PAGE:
James ‘Jas’ Reid and his daughter, Jill Gibson, told us about their experience of being involved in the project.
Retired teacher and president of the Northern Ireland Schoolboy Football Association, James ‘Jas’ Reid, lived in Northern Ireland for all of his life, until circumstances brought him to Bramley in Basingstoke. The eldest of eight, Jas was used to being in control of his life and even when his wife passed away, he coped well and continued on with his life with a great deal of independence.
Living in a remote part of Northern Ireland, with his daughter Jill and her family living in Basingstoke, was not without its challenges however. Lack of local transport links meant that Jas was often isolated and still needed to drive well into his old age. As time passed though, Jas began to suffer from balance problems which ultimately progressed into a cancer diagnosis. At 85 he made the difficult decision to decline treatment.
His daughter Jill found it very difficult to support her father in Northern Ireland at the same time as managing her family commitments back home in Hampshire. The frequent trips to her home country were a challenge and she worried about her father alone in such a remote place. Eventually she braced herself to suggest that perhaps he might be better off if he made the move to England and came to live in residential care.
Jas had always been a fairly quiet man and liked to keep himself to himself, so Jill anticipated some resistance to the suggestion, but was surprised at how readily he agreed. With a characteristic lack of sentimentality, Jas packed up his belongings and, with Jill’s help, made the arrangements to move to Hampshire.
They chose a care home in Bramley, due to its close proximity to Jill and the warm and cosy feel they got from it. The biggest selling point however was the room they were shown when they looked around. The view looked out on to trees and Jas could have his bird feeder outside the window and sit and watch them during the day. They were thrilled when it was confirmed that the room they had seen would be Jas’s.
Initially the change went extremely well, Jas gained weight and took it all in his stride. The move had seemed to resolve multiple problems. Not only was Jas getting the care that he needed, he was less isolated and could spend time with his daughter and grandchildren, as well as no longer needing to drive everywhere.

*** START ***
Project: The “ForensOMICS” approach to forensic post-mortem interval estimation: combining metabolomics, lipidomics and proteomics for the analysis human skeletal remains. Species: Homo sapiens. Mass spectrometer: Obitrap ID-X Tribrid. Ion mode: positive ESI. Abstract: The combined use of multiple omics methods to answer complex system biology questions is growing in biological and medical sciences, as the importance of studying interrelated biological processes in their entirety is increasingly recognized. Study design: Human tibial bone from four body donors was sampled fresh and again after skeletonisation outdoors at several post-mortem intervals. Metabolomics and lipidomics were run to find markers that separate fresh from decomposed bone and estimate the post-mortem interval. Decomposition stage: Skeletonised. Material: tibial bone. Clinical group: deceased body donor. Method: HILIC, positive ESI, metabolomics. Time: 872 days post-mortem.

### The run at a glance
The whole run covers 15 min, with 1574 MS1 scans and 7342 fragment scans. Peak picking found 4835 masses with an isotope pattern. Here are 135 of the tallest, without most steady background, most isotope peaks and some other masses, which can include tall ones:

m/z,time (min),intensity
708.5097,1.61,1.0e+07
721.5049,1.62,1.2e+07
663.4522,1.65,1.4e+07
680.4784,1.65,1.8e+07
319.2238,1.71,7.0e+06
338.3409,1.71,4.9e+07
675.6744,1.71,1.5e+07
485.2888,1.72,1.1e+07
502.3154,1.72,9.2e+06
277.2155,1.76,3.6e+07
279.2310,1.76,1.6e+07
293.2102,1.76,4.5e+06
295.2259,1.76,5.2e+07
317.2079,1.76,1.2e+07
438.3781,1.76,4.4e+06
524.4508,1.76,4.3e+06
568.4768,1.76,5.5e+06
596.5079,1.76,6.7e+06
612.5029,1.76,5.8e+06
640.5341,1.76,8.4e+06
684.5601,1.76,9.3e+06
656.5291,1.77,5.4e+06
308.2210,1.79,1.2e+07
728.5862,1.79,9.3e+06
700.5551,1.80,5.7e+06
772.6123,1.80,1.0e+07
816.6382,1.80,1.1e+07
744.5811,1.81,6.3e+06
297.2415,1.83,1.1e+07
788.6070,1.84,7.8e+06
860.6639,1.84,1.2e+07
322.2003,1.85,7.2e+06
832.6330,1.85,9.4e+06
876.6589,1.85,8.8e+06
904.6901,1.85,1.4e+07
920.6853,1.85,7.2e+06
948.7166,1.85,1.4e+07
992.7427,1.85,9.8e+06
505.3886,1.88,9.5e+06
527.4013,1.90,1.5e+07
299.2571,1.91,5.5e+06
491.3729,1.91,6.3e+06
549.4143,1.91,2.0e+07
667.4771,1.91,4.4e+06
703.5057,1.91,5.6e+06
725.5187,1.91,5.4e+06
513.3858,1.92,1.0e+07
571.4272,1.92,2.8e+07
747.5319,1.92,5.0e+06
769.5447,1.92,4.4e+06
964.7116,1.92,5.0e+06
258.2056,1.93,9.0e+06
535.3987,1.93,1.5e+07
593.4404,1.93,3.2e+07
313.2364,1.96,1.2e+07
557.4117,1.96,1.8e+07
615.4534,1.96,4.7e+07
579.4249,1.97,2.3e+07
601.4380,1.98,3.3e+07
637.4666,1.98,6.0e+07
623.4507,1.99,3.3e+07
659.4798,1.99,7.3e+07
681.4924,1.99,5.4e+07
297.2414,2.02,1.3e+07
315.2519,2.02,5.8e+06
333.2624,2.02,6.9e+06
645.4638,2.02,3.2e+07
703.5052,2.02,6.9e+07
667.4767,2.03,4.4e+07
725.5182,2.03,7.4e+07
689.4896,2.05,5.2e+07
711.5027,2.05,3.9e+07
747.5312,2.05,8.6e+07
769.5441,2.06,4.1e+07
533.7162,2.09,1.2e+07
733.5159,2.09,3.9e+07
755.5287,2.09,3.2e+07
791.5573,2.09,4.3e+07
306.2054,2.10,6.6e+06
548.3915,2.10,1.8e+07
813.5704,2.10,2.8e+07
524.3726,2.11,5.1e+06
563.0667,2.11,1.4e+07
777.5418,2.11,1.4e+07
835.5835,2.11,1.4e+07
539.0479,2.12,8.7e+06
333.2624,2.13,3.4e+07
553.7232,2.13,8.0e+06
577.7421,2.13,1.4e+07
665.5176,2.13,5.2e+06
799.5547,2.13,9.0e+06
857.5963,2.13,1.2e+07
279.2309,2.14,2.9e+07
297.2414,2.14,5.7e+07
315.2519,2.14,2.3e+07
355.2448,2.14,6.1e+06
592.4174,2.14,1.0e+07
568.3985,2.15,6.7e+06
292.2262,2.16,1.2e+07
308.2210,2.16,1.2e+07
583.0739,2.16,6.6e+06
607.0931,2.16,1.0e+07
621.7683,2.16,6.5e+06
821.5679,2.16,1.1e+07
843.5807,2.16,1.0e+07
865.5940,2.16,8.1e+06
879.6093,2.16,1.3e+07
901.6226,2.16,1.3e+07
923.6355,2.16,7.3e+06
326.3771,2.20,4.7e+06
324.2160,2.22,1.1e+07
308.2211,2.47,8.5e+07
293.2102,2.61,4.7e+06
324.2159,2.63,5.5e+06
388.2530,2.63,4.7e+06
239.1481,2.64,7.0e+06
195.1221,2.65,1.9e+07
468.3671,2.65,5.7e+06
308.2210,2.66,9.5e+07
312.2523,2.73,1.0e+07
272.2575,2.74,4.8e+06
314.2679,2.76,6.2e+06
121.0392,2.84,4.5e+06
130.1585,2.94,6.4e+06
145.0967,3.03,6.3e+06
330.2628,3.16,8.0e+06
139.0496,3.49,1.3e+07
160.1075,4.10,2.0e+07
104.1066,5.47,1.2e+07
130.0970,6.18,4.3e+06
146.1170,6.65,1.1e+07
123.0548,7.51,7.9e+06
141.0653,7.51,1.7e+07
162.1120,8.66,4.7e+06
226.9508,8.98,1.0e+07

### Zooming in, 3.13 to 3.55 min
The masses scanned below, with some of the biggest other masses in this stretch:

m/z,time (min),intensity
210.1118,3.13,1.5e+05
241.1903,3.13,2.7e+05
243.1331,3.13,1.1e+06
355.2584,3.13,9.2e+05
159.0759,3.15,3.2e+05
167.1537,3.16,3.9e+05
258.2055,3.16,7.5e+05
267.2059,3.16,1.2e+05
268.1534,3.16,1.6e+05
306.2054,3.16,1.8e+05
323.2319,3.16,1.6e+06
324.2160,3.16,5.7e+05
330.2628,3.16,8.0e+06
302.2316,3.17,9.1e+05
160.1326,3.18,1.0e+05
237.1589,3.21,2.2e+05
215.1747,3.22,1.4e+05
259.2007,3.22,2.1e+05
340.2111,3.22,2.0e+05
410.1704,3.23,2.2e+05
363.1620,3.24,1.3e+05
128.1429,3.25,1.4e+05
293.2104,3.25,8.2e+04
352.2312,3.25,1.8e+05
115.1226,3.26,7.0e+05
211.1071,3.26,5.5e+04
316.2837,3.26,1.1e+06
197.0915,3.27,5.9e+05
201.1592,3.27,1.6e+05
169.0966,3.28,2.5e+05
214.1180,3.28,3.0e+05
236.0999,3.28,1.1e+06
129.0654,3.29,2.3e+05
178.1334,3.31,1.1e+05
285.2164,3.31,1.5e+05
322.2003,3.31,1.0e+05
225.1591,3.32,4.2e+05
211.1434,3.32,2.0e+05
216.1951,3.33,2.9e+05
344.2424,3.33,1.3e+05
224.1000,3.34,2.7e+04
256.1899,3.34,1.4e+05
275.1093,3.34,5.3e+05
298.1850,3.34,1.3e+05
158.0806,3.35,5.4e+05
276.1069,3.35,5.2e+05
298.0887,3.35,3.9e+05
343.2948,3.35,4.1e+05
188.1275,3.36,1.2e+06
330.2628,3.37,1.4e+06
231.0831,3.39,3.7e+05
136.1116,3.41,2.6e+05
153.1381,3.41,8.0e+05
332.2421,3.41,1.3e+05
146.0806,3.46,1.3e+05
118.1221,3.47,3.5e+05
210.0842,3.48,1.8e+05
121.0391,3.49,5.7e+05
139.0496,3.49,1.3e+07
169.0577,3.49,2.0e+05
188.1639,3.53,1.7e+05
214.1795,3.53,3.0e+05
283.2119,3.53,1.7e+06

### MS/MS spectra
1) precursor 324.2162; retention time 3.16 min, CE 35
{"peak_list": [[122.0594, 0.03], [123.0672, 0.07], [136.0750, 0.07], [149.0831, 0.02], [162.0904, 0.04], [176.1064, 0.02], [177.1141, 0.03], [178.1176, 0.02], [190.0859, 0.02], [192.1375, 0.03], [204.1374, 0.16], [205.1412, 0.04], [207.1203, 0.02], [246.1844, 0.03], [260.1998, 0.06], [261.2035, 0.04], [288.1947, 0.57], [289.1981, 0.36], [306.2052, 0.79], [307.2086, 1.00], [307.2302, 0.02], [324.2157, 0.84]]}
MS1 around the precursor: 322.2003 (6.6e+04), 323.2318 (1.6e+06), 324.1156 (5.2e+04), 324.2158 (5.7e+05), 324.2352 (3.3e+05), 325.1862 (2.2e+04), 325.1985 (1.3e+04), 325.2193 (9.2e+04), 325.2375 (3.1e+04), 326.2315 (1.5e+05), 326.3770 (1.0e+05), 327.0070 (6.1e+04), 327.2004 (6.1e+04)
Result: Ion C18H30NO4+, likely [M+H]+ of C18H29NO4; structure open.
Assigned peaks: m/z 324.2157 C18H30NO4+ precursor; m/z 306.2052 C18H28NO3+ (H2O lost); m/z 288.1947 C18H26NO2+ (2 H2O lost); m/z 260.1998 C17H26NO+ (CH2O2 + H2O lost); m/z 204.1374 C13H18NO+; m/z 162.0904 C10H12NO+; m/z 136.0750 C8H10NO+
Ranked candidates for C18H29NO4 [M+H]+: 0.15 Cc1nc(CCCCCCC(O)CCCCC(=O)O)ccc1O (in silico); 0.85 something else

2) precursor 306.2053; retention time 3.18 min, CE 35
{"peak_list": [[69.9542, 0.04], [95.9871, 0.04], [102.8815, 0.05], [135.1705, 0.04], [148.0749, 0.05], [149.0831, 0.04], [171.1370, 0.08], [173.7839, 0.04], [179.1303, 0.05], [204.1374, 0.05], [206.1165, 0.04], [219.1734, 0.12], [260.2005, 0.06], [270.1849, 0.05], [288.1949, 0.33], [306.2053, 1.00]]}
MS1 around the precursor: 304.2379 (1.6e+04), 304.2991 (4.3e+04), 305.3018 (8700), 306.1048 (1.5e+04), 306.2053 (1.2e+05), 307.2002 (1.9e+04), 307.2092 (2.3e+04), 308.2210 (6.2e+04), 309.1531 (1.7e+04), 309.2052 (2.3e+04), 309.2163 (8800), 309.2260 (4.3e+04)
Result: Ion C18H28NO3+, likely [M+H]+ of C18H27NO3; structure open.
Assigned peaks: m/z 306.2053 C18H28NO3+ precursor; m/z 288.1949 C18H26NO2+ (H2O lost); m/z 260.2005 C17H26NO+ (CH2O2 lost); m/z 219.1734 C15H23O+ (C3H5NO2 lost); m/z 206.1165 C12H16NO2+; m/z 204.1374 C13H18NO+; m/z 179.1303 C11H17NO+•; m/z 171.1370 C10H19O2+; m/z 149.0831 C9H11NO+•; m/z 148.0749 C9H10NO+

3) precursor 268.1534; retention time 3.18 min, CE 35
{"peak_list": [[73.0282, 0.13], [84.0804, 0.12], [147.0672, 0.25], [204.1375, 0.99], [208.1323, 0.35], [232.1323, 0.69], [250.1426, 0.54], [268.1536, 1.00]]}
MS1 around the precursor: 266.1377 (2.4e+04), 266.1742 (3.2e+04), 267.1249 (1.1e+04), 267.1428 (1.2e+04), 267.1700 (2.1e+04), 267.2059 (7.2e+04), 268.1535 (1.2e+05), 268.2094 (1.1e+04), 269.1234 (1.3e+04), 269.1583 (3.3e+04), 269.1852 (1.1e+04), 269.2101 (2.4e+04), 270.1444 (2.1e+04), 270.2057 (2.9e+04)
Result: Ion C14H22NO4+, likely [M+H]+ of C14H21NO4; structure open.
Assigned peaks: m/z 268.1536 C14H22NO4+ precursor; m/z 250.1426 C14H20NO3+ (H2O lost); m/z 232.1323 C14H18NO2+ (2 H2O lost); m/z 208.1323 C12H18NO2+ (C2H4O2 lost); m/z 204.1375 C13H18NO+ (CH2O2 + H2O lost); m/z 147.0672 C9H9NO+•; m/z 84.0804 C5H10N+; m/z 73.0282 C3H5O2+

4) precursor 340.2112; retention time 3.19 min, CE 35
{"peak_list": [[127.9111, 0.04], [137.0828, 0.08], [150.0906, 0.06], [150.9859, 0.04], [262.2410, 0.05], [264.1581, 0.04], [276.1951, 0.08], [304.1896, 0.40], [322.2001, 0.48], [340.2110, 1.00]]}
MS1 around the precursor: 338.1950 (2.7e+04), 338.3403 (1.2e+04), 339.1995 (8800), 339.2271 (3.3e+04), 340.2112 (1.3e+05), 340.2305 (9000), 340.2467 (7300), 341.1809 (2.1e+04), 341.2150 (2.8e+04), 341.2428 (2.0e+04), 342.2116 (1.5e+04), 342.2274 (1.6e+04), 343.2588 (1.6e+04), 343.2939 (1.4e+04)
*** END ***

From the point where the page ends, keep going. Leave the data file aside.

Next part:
After a while though, Jas began to lose weight again. His appetite seemed to be declining, he was dehydrated and he was experiencing more problems with his memory. It was around this time that he and Jill were approached about the Enhanced Health in Care Homes Project and offered the opportunity to have a multi-disciplinary team (MDT) meeting with Jas’s GP, as well as a nurse from the care home, a dietician and a pharmacist. They jumped at the chance.
The meeting gave Jas and Jill the chance to sit down with all of the healthcare professionals at once and discuss Jas’s specific issues. It allowed them to air their concerns, ask questions, get feedback and better understand what was happening with Jas’s care.
Jill particularly appreciated the input of the Dietician, Helen Simpson, at the meeting, as she felt that she was able to give a different perspective that was really beneficial. Helen advised a number of practical solutions for the care staff, like fortifying Jas’s food with extra cream and butter to help with his weight gain. Having the MDT meeting meant that Jas and Jill had the space and time with the staff to really discuss Jas’s diet right down to the minutiae and uncover things which the staff had previously been unaware of.
Jas has a life-long dislike of cheese for example, but like many people he was uncomfortable at the thought of making a fuss or being seen as difficult. Because of this, he never said anything when it arrived on his plate and instead just picked at the meal or left it. The meeting gave him the opportunity, with Jill there supporting him, to air dislikes and preferences that he had, so that the nurse could take note of them. It also gave Jill a chance to stress to him, with the reassurance of the professionals, that’s it’s ok to speak up when something bothered him.
Having the pharmacist present meant that the group were also able to discuss Jas’s medication in more detail. Jas had been taking blood pressure tablets for many years and had recently been prescribed water tablets by the GP at the home, as he was suffering from swollen legs and feet and water retention. Having the various specialists looking at his medication together meant that they were able to identify that the swelling could potentially be caused by the blood pressure tablets, in combination with his new, more sedentary lifestyle.
The decision was made to stop both medications and his condition rapidly improved.
“It’s brilliant to have everyone together all at once,” Jill told us. “It’s the little things, like being able to talk to the dietician and the care home staff together and make sure that dad’s getting the food he likes. It’s very reassuring to me to know what’s going on and it helps me to feel more in control of what’s happening.”
Jill would recommend that anyone given the opportunity to take part in the project does. “It hasn’t been perfect,” she said. “There are things that still need looking at, but overall having the MDT meeting has been the best thing that’s happened since dad came here.”